You don’t really get to hear a great deal about Mick Ronson, the legendary guitarist who worked with David Bowie in those critical years, when Bowie’s star was finally on the rise. Ronson died in 1993, but now from award-winning producer/director Jon Brewer comes Beyond Bowie: The Mick Ronson Story. This movie traces Ronson’s humble beginnings in Hull, emphasizing his values and modest, unpretentious personality. As his own musical career moved along steadily but without much success, word of his talent reached David Bowie, who grabbed at the chance to work with Ronson, in what would become a career-long association – apart from collaborations with other greats such as Bob Dylan, Ian Hunter, Lulu, Lou Reed, Morrissey and John Mellencamp. The pivotal Bowie albums The Man Who Sold the World, Aladdin Sane, Hunky Dory, The Jean Genie all were constructed with Ronson on guitar. In 1993, while working on a solo album, Ronson passed away at the age of 46, before receiving the greater recognition he deserved. Now, with archival footage, never before released, and iconic imagery from superstar photographer Mick Rock, this documentary chronicles one of the frequently overlooked cornerstones of modern rock guitar.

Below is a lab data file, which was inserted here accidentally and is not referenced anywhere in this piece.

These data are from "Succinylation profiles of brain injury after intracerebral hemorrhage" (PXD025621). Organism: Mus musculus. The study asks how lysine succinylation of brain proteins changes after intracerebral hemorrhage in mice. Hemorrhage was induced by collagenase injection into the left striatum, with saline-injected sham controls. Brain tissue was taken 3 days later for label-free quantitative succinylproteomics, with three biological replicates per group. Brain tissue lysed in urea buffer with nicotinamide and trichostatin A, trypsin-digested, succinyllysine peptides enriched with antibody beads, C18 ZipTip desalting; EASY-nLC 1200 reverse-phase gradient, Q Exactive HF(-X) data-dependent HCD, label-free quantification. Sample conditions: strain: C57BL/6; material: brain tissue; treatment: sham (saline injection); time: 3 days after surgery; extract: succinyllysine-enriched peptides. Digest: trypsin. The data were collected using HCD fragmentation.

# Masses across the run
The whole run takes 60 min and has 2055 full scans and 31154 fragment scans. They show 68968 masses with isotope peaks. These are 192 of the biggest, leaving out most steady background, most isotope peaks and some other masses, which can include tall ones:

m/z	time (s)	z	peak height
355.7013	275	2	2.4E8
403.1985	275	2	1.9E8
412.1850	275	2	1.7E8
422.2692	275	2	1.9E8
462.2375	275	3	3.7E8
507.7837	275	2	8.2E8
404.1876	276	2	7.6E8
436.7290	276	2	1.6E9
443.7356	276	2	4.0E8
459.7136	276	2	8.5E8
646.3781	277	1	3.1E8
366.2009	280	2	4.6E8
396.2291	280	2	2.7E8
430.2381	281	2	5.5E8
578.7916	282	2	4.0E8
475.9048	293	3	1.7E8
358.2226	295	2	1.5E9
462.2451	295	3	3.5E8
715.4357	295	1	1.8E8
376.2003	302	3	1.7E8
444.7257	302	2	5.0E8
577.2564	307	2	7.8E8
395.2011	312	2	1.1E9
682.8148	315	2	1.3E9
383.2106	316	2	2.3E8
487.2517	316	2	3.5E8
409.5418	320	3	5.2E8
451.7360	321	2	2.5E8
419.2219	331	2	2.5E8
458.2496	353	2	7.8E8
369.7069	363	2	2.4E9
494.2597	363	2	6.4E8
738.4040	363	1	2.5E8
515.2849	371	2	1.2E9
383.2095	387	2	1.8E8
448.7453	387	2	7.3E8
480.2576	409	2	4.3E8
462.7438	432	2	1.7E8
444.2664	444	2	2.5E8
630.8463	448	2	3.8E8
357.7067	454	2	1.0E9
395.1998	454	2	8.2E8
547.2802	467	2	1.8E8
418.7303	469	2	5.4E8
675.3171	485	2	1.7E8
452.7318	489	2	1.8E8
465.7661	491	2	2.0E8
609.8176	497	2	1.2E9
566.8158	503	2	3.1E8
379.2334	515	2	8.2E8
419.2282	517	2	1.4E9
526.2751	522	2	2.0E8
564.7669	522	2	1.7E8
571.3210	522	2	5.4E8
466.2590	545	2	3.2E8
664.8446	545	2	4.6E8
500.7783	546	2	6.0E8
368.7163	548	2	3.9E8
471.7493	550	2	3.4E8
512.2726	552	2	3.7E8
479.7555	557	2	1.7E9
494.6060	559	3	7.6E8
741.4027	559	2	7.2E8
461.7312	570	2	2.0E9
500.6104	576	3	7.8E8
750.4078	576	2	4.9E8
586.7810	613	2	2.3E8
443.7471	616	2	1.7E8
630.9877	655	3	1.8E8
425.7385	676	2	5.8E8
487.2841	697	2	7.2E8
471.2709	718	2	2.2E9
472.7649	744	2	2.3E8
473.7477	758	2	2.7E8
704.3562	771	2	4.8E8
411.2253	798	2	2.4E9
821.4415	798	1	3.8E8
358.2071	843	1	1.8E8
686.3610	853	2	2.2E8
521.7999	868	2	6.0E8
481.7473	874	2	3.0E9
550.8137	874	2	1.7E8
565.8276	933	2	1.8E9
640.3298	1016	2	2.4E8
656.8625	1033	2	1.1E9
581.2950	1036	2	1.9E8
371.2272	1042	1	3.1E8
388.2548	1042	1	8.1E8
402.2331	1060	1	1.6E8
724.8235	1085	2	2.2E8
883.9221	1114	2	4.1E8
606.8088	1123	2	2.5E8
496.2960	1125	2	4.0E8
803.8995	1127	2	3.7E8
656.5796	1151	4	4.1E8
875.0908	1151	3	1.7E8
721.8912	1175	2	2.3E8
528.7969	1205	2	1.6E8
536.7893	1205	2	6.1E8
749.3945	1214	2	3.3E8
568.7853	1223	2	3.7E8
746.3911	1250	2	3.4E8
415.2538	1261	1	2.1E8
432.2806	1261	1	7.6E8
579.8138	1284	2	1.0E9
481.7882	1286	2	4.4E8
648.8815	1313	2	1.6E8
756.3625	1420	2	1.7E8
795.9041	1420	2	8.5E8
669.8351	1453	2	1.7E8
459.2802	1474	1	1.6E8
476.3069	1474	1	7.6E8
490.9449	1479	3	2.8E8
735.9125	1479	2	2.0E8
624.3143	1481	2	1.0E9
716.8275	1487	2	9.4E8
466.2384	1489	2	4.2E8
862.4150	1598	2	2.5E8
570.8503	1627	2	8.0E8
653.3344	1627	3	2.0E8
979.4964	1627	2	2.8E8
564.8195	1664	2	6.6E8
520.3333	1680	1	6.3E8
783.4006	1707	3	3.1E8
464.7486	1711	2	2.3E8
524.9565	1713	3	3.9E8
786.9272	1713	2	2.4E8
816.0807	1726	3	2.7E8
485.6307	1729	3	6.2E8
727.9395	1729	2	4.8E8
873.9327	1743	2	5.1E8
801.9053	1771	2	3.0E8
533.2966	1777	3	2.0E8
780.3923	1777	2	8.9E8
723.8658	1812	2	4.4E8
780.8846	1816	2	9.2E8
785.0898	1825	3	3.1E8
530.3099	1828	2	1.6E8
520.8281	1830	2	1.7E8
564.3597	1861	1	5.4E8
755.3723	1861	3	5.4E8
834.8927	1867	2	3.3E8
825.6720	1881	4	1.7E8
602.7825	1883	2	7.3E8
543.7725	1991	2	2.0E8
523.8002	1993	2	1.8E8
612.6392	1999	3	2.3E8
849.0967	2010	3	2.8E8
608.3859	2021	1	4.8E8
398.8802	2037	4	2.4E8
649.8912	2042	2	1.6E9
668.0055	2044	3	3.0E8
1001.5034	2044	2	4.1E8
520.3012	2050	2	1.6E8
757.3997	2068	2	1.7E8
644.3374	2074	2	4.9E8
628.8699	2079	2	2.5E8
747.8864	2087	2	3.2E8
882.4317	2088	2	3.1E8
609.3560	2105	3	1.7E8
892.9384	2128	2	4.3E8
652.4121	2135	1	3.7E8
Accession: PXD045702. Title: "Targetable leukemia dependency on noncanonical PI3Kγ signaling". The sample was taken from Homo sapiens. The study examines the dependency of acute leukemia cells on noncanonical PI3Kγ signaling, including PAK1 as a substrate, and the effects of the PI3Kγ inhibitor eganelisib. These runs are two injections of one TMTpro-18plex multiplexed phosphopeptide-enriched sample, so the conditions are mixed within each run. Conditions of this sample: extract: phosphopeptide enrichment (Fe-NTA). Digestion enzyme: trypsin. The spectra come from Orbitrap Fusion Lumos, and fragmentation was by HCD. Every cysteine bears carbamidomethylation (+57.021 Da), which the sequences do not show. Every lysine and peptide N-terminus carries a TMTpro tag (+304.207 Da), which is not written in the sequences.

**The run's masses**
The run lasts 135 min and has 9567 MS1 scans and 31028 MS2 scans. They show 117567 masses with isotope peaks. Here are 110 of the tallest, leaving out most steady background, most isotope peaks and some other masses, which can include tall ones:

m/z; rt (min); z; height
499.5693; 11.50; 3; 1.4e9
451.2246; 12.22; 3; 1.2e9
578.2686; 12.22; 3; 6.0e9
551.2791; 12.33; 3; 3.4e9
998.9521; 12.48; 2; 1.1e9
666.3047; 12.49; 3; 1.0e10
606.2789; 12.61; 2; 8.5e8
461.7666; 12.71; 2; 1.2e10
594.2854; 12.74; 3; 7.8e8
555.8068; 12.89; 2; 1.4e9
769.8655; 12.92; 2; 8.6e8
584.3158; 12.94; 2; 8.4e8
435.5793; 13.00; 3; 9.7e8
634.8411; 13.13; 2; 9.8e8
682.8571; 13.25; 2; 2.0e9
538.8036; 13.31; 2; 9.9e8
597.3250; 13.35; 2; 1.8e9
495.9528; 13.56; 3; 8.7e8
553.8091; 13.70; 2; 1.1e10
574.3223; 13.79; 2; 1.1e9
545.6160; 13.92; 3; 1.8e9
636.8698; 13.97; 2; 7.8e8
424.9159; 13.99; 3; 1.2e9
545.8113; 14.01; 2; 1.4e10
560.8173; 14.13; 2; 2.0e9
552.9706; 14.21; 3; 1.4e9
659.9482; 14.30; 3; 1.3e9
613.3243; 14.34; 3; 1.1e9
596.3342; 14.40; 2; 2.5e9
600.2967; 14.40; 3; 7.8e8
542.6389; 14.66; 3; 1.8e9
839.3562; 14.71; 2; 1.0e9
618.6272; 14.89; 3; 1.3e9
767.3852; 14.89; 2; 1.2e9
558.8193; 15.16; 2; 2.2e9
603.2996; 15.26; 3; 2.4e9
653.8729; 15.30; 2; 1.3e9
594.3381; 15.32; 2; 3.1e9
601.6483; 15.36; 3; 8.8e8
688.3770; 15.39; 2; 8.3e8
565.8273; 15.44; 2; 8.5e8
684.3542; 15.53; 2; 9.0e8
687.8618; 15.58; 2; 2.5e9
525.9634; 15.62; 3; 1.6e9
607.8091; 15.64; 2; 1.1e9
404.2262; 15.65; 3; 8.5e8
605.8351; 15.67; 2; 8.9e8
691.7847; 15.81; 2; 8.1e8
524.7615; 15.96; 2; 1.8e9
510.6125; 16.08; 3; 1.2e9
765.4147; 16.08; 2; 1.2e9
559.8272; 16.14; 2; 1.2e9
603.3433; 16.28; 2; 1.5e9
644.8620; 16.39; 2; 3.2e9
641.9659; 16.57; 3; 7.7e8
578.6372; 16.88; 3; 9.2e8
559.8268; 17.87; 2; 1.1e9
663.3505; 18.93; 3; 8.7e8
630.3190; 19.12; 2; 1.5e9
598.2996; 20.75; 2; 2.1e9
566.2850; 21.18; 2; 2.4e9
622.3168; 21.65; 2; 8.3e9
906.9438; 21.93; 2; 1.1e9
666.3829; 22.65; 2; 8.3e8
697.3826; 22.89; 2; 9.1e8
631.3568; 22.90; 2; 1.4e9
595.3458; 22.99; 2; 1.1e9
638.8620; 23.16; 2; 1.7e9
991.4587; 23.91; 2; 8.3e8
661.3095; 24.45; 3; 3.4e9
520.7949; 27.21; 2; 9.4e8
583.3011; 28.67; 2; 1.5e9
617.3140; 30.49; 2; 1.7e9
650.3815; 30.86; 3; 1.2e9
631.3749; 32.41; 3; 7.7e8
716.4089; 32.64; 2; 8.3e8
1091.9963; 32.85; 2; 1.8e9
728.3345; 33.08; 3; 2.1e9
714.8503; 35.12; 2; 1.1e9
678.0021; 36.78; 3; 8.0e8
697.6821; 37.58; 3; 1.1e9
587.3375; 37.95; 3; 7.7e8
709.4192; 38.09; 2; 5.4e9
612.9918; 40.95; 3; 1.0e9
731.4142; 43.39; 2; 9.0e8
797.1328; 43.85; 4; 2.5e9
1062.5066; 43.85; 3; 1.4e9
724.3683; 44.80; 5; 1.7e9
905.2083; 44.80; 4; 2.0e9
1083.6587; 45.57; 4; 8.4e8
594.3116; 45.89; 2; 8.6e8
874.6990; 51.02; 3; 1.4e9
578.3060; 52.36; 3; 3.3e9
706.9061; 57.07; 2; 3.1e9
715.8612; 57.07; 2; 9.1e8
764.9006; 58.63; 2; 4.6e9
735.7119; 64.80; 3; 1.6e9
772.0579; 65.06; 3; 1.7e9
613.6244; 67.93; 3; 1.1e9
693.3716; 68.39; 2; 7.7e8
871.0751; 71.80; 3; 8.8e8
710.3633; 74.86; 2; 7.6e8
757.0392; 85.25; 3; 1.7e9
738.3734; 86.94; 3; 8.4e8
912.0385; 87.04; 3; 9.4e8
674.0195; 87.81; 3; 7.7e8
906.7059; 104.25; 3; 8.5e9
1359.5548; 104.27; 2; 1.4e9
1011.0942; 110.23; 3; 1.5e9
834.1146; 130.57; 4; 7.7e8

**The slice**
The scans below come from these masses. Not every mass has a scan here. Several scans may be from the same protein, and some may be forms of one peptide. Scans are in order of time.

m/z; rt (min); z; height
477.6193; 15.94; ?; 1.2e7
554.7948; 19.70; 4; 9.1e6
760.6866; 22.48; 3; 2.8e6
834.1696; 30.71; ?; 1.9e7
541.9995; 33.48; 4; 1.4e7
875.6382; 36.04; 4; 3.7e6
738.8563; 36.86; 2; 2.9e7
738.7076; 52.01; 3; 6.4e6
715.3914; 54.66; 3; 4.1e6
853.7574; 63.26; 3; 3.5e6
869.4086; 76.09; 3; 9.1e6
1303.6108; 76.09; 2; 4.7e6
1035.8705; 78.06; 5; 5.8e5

For all the quality of the construction and as much detail as this documentary offered, it does fall short in being a linear documentary. Unfortunately, there was too much of Bowie, which at times made it feel like the emphasis was on him as opposed to what Ronson brought to the Bowie sound with his musical scope. There are also a few too many moments with some of the “characters” who appear, which at times, is distracting. It’s almost as if Mick Ronson is the sideman to Bowie in his own story, which I understand may be difficult to pad out for the length of a proper film, given the enormity of David Bowie’s legend. As far as the positive moments, there are certainly many; the warm stories told about Mr. Ronson; seeing some of the T.V. footage from some of the groundbreaking performances; seeing and hearing Mick Rock’s memories, etc.
This is definitely one of those documentaries for the die-hard fans, which, again, I understand. It was enjoyable and informative, albeit a little clumsy. Nonetheless, you will certainly have a greater appreciation for a very fine and understated (in a time of absolute flash and gaudiness) guitar master.
Beside Bowie: The Mick Ronson Story is currently available